Latest posts by Anil Erduran (see all)
- Manage Azure with Chef – Part 2: Generate a cookbook and recipe - Fri, Feb 17 2017
- Manage Azure with Chef – Part 1: Install Chef on Windows - Thu, Feb 16 2017
- Convert Group Policy to PowerShell DSC with ADMXtoDSC - Fri, Feb 3 2017
Some of such cool things are native Linux tasks, which we are now able to test on Windows, and some things are present just for fun. In general, however, I believe that Bash is a new way for Windows Administrators to extend their abilities and is a great addition for Linux Administrators with regard to their developer environments.
Monitor system resources and performance ^
It’s crucial for system administrators to monitor system resources and performance on a daily basis. Most of the important monitoring and debug commands on the native Linux distros also work on Windows 10 Bash.
The top command is a good way to see the running processes in an ordered list and get an overview of the load on your computer. It’s a dynamic output and updates continuously.
LSOF shows open files, with some additional details such as User, Size, Type, etc.
You can also use HTOP, which is a much more advanced process monitoring tool. It’s not installed by default on Windows 10 Bash, but you can simply install it using the following command:
sudo apt-get install htop
Also, with the simple command free, you can check how much memory you have available.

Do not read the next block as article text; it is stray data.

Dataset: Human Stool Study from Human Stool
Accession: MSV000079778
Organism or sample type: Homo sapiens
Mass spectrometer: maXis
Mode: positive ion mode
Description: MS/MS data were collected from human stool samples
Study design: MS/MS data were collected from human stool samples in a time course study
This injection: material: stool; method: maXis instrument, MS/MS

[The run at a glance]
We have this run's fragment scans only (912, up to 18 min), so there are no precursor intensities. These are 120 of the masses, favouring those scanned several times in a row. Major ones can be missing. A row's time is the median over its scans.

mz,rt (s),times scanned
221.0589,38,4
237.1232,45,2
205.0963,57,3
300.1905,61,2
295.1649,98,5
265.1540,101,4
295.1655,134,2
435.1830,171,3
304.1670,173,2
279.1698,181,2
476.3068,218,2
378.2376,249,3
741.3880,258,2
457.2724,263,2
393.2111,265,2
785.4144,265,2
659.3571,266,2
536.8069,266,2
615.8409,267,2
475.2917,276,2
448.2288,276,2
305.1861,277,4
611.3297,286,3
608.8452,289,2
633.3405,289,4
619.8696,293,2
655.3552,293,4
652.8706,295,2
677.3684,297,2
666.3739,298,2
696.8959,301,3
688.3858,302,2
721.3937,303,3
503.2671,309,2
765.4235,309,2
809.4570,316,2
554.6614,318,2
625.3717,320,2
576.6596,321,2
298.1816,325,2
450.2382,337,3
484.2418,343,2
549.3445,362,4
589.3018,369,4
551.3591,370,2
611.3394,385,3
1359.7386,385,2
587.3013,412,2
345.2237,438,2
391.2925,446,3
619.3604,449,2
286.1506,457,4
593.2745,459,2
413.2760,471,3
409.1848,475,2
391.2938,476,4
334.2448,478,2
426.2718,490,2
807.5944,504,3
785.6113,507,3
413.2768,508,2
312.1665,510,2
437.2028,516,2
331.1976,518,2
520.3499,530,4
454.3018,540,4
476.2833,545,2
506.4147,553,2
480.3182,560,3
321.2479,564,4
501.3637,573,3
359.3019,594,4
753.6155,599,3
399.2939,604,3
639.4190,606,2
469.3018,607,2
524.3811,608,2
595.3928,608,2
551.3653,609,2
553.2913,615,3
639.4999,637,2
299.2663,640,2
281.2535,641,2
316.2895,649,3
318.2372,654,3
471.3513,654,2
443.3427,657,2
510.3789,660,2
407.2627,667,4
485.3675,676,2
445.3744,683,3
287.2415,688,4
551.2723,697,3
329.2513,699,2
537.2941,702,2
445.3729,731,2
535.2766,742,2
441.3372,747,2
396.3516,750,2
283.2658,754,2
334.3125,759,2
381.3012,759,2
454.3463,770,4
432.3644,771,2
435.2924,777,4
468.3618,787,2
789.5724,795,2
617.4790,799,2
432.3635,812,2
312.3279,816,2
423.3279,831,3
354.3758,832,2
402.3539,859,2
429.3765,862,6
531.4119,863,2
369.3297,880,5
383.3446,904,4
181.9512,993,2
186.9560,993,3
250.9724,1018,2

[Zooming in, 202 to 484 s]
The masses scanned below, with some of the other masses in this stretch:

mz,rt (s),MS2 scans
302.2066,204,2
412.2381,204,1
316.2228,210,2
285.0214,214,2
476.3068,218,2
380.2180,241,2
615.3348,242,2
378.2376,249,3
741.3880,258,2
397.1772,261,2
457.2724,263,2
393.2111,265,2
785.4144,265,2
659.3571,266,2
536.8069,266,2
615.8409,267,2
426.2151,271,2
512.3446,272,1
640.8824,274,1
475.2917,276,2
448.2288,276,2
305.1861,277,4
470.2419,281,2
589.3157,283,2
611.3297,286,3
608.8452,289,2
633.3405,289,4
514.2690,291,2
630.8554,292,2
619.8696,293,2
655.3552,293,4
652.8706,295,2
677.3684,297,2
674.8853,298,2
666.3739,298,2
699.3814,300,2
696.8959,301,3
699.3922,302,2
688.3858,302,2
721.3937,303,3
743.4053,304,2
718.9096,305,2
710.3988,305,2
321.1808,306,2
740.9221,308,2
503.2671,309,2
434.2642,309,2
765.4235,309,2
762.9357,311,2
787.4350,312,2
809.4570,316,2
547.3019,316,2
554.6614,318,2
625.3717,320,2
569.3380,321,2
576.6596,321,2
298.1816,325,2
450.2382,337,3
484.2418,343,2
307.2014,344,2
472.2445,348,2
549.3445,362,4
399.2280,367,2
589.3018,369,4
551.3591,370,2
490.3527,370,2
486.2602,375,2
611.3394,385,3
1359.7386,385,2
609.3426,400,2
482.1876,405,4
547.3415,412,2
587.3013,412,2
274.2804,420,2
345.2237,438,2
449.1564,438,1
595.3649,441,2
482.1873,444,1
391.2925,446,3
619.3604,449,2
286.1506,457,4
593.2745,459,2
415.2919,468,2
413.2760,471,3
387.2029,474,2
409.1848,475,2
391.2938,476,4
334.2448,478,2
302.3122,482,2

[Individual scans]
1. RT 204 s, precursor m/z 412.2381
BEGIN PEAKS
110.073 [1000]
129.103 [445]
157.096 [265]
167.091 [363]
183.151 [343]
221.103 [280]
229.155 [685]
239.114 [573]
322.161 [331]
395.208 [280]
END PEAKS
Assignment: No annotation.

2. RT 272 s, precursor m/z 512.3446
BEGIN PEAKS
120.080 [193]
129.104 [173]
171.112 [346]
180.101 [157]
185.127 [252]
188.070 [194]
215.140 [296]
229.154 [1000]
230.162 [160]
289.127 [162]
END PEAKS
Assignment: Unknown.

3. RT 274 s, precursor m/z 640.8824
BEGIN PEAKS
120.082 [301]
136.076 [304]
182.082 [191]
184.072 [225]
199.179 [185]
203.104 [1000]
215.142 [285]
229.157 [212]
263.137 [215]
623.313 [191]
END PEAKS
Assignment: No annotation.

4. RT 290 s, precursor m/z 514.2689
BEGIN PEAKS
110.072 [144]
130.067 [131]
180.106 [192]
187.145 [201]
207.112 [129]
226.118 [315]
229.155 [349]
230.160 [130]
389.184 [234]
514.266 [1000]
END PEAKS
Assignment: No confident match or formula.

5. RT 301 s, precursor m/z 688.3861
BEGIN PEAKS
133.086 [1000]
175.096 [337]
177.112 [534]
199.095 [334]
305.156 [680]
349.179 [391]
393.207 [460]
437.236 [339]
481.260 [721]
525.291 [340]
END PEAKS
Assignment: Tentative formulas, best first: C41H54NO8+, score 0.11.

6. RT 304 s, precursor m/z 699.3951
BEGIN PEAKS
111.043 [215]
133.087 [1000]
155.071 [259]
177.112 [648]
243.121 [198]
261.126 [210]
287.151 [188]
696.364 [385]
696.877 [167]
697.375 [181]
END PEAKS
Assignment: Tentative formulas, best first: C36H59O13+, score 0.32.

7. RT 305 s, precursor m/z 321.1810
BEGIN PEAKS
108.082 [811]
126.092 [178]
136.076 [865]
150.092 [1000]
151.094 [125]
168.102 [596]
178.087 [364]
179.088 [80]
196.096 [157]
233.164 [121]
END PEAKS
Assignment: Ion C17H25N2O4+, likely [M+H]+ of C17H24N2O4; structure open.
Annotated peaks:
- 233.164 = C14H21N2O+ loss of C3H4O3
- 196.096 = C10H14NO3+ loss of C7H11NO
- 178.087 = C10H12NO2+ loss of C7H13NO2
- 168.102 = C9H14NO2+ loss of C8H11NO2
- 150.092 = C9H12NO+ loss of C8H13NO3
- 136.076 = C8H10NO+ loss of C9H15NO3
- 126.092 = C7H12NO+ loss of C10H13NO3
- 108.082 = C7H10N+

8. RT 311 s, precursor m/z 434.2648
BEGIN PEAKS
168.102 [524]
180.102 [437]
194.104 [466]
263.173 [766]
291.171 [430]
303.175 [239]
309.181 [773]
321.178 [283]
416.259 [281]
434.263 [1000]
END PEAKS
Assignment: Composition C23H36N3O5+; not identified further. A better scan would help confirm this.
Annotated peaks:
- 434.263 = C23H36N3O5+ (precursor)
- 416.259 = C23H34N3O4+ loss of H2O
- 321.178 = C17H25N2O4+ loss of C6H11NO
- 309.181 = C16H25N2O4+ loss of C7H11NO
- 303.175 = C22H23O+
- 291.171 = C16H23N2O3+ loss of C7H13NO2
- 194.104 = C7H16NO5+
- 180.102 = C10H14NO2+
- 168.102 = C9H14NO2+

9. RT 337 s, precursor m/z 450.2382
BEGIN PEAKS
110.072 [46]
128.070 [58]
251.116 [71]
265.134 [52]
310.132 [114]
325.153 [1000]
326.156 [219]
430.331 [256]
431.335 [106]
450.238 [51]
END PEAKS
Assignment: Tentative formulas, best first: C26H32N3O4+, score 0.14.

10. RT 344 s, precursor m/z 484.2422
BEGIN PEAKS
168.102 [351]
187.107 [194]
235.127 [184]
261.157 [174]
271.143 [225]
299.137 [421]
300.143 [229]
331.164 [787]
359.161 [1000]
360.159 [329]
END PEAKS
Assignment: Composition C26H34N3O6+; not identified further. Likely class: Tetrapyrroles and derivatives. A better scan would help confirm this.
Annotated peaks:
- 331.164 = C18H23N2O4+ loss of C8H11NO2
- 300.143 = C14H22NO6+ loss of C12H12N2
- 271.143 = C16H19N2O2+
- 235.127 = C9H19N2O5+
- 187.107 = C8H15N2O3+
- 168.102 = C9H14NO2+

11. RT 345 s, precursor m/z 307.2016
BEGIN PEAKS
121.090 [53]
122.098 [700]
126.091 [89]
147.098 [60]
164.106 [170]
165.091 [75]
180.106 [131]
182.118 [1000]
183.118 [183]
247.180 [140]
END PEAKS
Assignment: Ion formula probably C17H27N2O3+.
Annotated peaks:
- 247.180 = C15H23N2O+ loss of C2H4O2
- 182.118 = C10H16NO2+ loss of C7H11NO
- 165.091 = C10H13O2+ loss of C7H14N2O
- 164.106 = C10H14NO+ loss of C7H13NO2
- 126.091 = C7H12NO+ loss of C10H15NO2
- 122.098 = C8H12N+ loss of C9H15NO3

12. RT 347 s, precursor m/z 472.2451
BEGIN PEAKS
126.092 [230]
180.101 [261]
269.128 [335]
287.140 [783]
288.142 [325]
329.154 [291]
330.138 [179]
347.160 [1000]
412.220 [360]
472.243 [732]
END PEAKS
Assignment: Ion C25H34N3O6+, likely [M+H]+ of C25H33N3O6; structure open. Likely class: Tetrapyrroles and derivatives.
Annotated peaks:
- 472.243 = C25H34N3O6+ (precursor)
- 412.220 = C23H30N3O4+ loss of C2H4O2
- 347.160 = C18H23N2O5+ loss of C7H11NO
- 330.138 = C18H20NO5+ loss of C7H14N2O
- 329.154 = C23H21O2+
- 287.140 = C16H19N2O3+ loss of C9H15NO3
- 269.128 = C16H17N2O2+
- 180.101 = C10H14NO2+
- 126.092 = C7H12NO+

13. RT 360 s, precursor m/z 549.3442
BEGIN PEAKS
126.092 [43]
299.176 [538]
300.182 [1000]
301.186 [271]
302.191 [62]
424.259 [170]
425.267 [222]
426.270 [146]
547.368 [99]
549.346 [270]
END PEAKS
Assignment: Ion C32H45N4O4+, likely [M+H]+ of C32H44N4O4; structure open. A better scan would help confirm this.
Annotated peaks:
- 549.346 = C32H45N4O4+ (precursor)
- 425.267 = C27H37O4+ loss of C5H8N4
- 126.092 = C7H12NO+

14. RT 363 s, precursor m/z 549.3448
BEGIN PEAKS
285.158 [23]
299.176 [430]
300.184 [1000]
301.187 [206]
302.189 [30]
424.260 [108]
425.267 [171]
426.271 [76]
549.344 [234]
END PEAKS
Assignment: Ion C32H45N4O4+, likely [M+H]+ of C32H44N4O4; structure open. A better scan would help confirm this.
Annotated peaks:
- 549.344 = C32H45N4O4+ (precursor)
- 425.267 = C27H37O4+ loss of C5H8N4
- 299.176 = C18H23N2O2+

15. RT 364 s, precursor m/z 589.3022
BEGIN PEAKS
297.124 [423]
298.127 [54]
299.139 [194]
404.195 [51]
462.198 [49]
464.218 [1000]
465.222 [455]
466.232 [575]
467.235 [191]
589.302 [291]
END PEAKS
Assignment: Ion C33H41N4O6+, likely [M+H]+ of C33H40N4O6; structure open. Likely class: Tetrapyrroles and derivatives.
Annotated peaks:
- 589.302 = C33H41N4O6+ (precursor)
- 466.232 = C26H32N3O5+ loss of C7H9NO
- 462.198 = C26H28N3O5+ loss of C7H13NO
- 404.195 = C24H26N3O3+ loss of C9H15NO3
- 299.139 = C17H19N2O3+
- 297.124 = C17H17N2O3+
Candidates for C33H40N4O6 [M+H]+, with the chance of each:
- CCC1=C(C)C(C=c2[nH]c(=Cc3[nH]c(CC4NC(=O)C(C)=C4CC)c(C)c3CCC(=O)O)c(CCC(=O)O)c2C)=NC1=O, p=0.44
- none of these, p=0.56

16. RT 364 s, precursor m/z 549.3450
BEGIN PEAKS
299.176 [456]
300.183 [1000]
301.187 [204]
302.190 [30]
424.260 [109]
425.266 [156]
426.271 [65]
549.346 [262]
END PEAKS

You can also run the following one-liner with the popular Linux command awk to see the available physical memory in KB:
Using native SSH ^
By executing the ssh command, you are able to start to play with SSH in Windows Bash.
In the example below, I established an SSH connection to my Azure Ubuntu server from Windows 10 Bash:
Python is my second favorite scripting language (my absolute favorite is PowerShell). It’s very easy to transfer your PowerShell knowledge into Python as its syntax and logic are quite similar to that of PowerShell.
Python v2 and v3 come pre-installed with Ubuntu, which means that the Bash on your Windows 10 Insider build also has Python installed by default.
In Python, you can begin coding right away by simply typing “Python” or “Python3”.
One way to install and manage packages in Python is to use PIP (Preferred Installer Program). To install PIP with the dev tools, run the below command on your Bash: